University of Alaska Southeast
I teach Earth Science courses at Univeristy Alaska Southeast in Juneau, Alaska with a focus on the local bedrock geology and glacier and coastal landscapes. My students and I take advantage of nearby uplifting shorelines, calving tidewater glaciers, expanding glacier lakes, local gold mines, and Quaternary volcanics for our field courses. Summers might find me studying deglaciation in Glacier Bay, nunatak geology across the Juneau Icefield, or exploring Pleistocene events recorded in ice age sediments across the state of Alaska and in the Yukon with our UAS Environmental Science and Physical Geography students. The small classes at UAS gives us the flexibility to take advantage of our local landscapes and resources with the seasons. My students have carried out their own undergraduate Earth Science research projects and have traveled far and wide to present their work at regional and national scientific meetings from Fairbanks to San Francisco to Denver and Minneapolis. Juneau is an exciting place to explore the workings of our planet’s surface and its dynamic processes.
Materials Contributed through SERC-hosted Projects
Modeling Glacier Erosion Through Time part of Cutting Edge:Climate Change:Activities
This lab could be adapted for an introductory geology course, upper division geomorphology course, or a climate change course. This activity is borrowed from John Harbor's paper in the Journal of Geoscience Education 1995 and adapted for new research since that time.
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Evidence for Active Tectonics in local watersheds-Fluvial geomorph part of Cutting Edge:Geomorphology:Activities
In this lab, student analyze imagery from fieldtrip sites to identify fluvial geomorphic and tectonic processes.
Roadside and Engineering Geology of Auke Bay, Juneau Alaska part of Cutting Edge:Public Policy:Activities
Final lab for an Introductory Physical Geology class. Students apply a semester of learned geology skills toward evaluating house building sites near our campus. They encounter evidence of faulting, mass wasting, isostatic rebound, and ancient Alaskans as part of the exercise.
Geomorphology part of Cutting Edge:Course Design:Goals Database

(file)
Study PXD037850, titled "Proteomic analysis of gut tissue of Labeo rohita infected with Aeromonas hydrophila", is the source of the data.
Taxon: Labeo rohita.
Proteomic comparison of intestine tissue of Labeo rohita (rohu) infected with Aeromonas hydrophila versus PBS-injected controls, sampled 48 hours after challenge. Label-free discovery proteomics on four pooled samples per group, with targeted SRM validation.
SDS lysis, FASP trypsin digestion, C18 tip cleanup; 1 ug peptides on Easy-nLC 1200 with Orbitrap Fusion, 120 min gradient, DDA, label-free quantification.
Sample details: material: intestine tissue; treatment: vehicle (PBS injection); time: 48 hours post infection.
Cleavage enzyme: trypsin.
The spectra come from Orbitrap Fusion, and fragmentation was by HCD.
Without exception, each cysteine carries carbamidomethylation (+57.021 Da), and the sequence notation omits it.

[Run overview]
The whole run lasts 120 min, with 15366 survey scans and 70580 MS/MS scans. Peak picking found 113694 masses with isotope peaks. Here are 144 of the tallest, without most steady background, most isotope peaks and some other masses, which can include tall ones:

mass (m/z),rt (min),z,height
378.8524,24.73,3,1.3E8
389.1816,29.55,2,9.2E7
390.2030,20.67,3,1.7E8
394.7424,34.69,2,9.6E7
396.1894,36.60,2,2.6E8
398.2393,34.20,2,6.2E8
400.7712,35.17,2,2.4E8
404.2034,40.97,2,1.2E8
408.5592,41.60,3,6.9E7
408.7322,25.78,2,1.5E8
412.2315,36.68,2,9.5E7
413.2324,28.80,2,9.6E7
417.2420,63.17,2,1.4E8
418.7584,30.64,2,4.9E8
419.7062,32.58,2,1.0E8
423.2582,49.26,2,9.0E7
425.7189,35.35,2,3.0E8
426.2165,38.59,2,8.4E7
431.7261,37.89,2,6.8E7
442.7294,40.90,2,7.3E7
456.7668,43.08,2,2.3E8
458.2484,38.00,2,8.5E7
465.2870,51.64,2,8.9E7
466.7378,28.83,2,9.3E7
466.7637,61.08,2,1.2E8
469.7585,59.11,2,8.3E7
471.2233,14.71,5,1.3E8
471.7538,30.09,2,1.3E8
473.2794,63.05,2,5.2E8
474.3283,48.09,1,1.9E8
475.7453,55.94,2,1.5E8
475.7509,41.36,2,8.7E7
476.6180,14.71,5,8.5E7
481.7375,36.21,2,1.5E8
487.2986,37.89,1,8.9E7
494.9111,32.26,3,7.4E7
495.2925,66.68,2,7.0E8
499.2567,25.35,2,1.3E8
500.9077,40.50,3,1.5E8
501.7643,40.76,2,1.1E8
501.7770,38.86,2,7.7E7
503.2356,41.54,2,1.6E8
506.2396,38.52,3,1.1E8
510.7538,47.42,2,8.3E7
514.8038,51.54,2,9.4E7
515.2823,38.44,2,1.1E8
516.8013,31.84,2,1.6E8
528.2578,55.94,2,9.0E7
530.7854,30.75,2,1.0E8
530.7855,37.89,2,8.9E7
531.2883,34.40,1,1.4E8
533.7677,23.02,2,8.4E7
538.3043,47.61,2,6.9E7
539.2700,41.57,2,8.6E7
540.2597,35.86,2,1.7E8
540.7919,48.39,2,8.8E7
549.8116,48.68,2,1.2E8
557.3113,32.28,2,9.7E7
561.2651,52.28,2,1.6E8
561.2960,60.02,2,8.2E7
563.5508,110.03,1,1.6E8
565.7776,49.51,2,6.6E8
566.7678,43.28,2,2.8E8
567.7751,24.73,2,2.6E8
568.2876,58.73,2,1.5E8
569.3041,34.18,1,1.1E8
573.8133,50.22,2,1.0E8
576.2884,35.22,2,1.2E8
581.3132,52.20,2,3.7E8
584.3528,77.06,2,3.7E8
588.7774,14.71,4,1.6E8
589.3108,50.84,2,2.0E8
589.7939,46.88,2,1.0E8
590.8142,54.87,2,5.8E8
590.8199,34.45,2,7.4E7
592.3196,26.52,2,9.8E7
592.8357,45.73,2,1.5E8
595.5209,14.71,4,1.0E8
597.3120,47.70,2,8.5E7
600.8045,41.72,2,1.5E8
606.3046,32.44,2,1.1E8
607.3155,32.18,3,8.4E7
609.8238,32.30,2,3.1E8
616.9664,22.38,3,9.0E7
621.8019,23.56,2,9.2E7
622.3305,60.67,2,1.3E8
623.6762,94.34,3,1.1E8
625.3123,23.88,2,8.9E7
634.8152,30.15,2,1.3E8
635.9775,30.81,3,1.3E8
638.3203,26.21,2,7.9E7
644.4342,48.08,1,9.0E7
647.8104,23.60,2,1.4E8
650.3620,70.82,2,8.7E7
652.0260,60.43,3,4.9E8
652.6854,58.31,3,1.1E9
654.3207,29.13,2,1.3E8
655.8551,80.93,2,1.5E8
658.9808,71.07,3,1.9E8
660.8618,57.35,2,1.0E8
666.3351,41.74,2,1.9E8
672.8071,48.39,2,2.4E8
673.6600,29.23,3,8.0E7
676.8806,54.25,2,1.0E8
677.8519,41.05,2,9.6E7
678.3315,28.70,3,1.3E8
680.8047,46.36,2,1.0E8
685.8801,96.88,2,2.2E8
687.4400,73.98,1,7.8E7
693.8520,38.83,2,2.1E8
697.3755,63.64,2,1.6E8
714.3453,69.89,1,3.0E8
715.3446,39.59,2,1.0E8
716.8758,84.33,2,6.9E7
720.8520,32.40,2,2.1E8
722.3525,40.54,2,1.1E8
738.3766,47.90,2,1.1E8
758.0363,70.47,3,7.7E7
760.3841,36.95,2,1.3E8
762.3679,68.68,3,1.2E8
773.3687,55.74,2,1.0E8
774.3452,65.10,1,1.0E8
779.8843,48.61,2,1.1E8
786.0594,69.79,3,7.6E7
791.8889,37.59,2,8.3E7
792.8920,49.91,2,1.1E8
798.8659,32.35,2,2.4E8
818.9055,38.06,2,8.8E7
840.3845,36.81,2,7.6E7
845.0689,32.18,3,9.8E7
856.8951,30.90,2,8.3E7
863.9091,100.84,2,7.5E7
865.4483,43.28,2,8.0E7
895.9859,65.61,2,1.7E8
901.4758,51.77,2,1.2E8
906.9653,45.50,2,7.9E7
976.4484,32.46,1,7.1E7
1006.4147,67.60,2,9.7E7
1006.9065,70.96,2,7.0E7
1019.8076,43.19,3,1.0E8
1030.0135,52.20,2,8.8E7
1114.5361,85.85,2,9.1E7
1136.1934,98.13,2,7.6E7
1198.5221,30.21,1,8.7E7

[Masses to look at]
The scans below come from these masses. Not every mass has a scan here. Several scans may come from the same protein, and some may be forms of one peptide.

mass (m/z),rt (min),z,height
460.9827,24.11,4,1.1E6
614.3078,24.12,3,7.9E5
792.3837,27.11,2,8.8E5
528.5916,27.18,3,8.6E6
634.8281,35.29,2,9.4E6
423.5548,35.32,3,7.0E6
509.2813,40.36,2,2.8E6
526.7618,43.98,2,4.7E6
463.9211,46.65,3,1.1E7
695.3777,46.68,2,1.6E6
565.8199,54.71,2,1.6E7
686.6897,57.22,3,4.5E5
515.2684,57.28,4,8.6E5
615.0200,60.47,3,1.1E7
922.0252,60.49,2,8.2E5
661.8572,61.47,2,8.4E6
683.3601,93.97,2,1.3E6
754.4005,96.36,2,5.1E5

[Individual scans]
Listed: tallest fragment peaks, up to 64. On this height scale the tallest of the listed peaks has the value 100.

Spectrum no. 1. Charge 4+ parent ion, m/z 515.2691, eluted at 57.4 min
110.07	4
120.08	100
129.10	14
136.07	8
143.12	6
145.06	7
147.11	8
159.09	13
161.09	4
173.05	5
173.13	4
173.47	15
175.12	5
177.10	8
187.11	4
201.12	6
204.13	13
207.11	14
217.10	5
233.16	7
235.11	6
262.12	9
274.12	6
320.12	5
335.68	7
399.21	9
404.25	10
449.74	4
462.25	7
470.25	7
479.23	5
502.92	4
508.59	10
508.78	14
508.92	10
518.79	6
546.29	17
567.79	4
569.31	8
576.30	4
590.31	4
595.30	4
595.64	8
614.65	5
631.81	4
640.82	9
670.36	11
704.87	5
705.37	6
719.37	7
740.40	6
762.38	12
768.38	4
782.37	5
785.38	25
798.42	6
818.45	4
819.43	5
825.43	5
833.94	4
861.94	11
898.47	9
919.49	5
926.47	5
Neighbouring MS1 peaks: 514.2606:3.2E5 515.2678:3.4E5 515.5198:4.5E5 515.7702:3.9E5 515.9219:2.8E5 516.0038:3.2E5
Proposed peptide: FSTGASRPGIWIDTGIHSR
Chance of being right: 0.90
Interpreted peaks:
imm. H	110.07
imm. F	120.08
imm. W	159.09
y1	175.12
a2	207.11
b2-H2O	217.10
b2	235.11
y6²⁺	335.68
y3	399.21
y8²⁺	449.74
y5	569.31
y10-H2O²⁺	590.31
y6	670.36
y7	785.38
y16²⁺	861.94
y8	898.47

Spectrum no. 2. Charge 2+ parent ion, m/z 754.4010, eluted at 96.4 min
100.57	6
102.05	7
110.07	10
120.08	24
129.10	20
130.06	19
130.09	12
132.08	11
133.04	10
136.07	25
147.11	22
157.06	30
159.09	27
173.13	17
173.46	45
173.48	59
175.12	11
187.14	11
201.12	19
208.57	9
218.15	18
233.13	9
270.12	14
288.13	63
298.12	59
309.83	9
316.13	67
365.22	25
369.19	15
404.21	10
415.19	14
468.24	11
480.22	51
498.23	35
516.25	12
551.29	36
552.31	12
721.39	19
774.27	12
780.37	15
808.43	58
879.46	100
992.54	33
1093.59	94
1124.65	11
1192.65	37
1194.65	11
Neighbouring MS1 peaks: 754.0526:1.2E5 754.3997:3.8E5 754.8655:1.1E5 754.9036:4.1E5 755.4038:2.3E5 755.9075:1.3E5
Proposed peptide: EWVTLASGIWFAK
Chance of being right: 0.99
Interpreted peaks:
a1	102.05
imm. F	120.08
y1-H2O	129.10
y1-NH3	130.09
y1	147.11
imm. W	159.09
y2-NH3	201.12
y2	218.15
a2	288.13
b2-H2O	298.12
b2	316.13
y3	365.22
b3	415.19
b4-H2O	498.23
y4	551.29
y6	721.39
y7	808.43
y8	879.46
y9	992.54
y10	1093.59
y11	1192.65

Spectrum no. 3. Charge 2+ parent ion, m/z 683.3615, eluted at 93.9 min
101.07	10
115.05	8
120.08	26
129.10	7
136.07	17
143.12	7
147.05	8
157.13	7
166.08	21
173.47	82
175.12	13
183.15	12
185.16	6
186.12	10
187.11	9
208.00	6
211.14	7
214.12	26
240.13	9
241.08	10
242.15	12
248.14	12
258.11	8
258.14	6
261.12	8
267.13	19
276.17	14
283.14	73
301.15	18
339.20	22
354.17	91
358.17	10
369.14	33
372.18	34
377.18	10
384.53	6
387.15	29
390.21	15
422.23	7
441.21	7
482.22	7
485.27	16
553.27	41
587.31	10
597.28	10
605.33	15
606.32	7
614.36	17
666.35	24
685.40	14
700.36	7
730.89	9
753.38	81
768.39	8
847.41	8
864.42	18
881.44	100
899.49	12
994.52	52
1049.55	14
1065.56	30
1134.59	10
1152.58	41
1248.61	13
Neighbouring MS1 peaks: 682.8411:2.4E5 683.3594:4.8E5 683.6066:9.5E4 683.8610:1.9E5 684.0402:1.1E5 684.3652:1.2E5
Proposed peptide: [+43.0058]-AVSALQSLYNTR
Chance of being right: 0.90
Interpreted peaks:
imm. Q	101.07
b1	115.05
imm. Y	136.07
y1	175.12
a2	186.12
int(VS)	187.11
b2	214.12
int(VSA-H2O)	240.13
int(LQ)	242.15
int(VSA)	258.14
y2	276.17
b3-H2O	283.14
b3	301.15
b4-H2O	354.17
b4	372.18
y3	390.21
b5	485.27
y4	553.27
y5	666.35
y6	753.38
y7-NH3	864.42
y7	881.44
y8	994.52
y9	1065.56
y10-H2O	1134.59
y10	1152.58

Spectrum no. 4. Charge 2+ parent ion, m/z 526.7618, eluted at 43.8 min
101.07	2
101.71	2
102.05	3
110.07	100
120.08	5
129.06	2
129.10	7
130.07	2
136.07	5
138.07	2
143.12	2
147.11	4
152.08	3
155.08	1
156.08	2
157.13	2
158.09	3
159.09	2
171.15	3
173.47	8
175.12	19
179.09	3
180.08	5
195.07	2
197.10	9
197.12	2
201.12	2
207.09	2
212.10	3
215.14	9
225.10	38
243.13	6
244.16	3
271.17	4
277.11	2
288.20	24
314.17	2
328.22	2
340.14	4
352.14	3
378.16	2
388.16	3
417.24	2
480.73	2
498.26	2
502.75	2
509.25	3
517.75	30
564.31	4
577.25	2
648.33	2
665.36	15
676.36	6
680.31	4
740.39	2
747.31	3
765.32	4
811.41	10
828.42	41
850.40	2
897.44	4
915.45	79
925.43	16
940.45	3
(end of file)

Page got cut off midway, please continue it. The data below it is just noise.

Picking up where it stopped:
Why Take a Course in Geomorphology? Human travelers from Tatshenshini Man, the 500 year old Alaska Native recovered from the Tatshenshini Glacier to Juneauites turning onto the UAS campus after passing Auke Lake, have utilized landforms as guides to get over passes to the next watershed, to follow river valleys to commercial trading centers, to cross deserts by using dune orientation or to navigate oriented tundra snow sasstrugi, and to locate oases or hunting sites. Mariners have found their coastal port cities by recognizing prominent headlands and bays from the sea. Ancient Hawaiians have left their footprints in lava flows as they crossed newly cooling landscapes while fleeing adversaries. The "Hunt for Osama bin Laden" has at times utilized the knowledge of cave geomorphologists to identify his possible hideouts in Afghanistan. Military campaigns have relied on landscape knowledge to surprise and overwhelm the enemy. The Jet Propulsion Lab rovers still ! operating on Mars, (Spirit and Opportunity), are remotely controlled from Pasadena, California by planetary geomorphologists, geologist, rocket scientists and engineers. Seventy five percent of our Earth is covered with liquid water. Solar energy drives the active hydrosphere on our "planet ocean" that allows for continuous resurfacing and landscape development in response to climate change through time. The Earth's geothermal energy drives vertical and horizontal crustal changes, renewing eroded landforms through tectonic uplift and creating depositional areas through subsidence. The timescales or process rates controlling landscape formation are inversely proportional to the size of the landform in question. Mountains are deformed over timescales of 1 to 30 million years. Glaciers and ice sheets wax and wane over time periods of tens, to hundreds, to thousands, to tens of thousands of years. Fault scarps are created by earthquakes, submarine landslides, terrestrial avalanches and mudflows. They can generate deadly tsunamis and are created in seconds to minutes. The Earth's geoid or equipotential gravity surface is equal to mean sea level and defines the ultimate base level for our planet's geomorphic processes. In this class we will also explore how landscapes have developed on other planetary bodies such as our moon, Mars, Venus, and Europa where internal planetary energy may be negligible and no liquid water exists on the surface. Humans are now a geomorphic force on this planet. We are directly causing an increase in the rate and extent of landscape resurfacing by our activities of land disturbance through agriculture, mining, road building, paving of urban areas, and logging. Our fossil fuel burning is changing the climate, diminishing surface ice and generating landscape and ecological responses as Earth's albedo changes in polar regions, as plant communities change their geographic distribution, as increased weathering and stream erosion redistributes topsoils, and sea level rises to drown low-lying coastal areas. The discipline of geomorphology will provide you with the tools to quantitatively understand these processes and the changes they create in order to live wisely with the realities of flowing water under the force of gravity on our dynamic planetary surface.
Uplift Follows Deglaciation in Northern Southeast Alaska part of Vignettes:Vignette Collection
Cathy Connor University Alaska Southeast Location Continent: North America Country: United States of America State/Province: Alaska Region: Alexander Archipelago (southeastern Alaska) UTM coordinates and datum: ...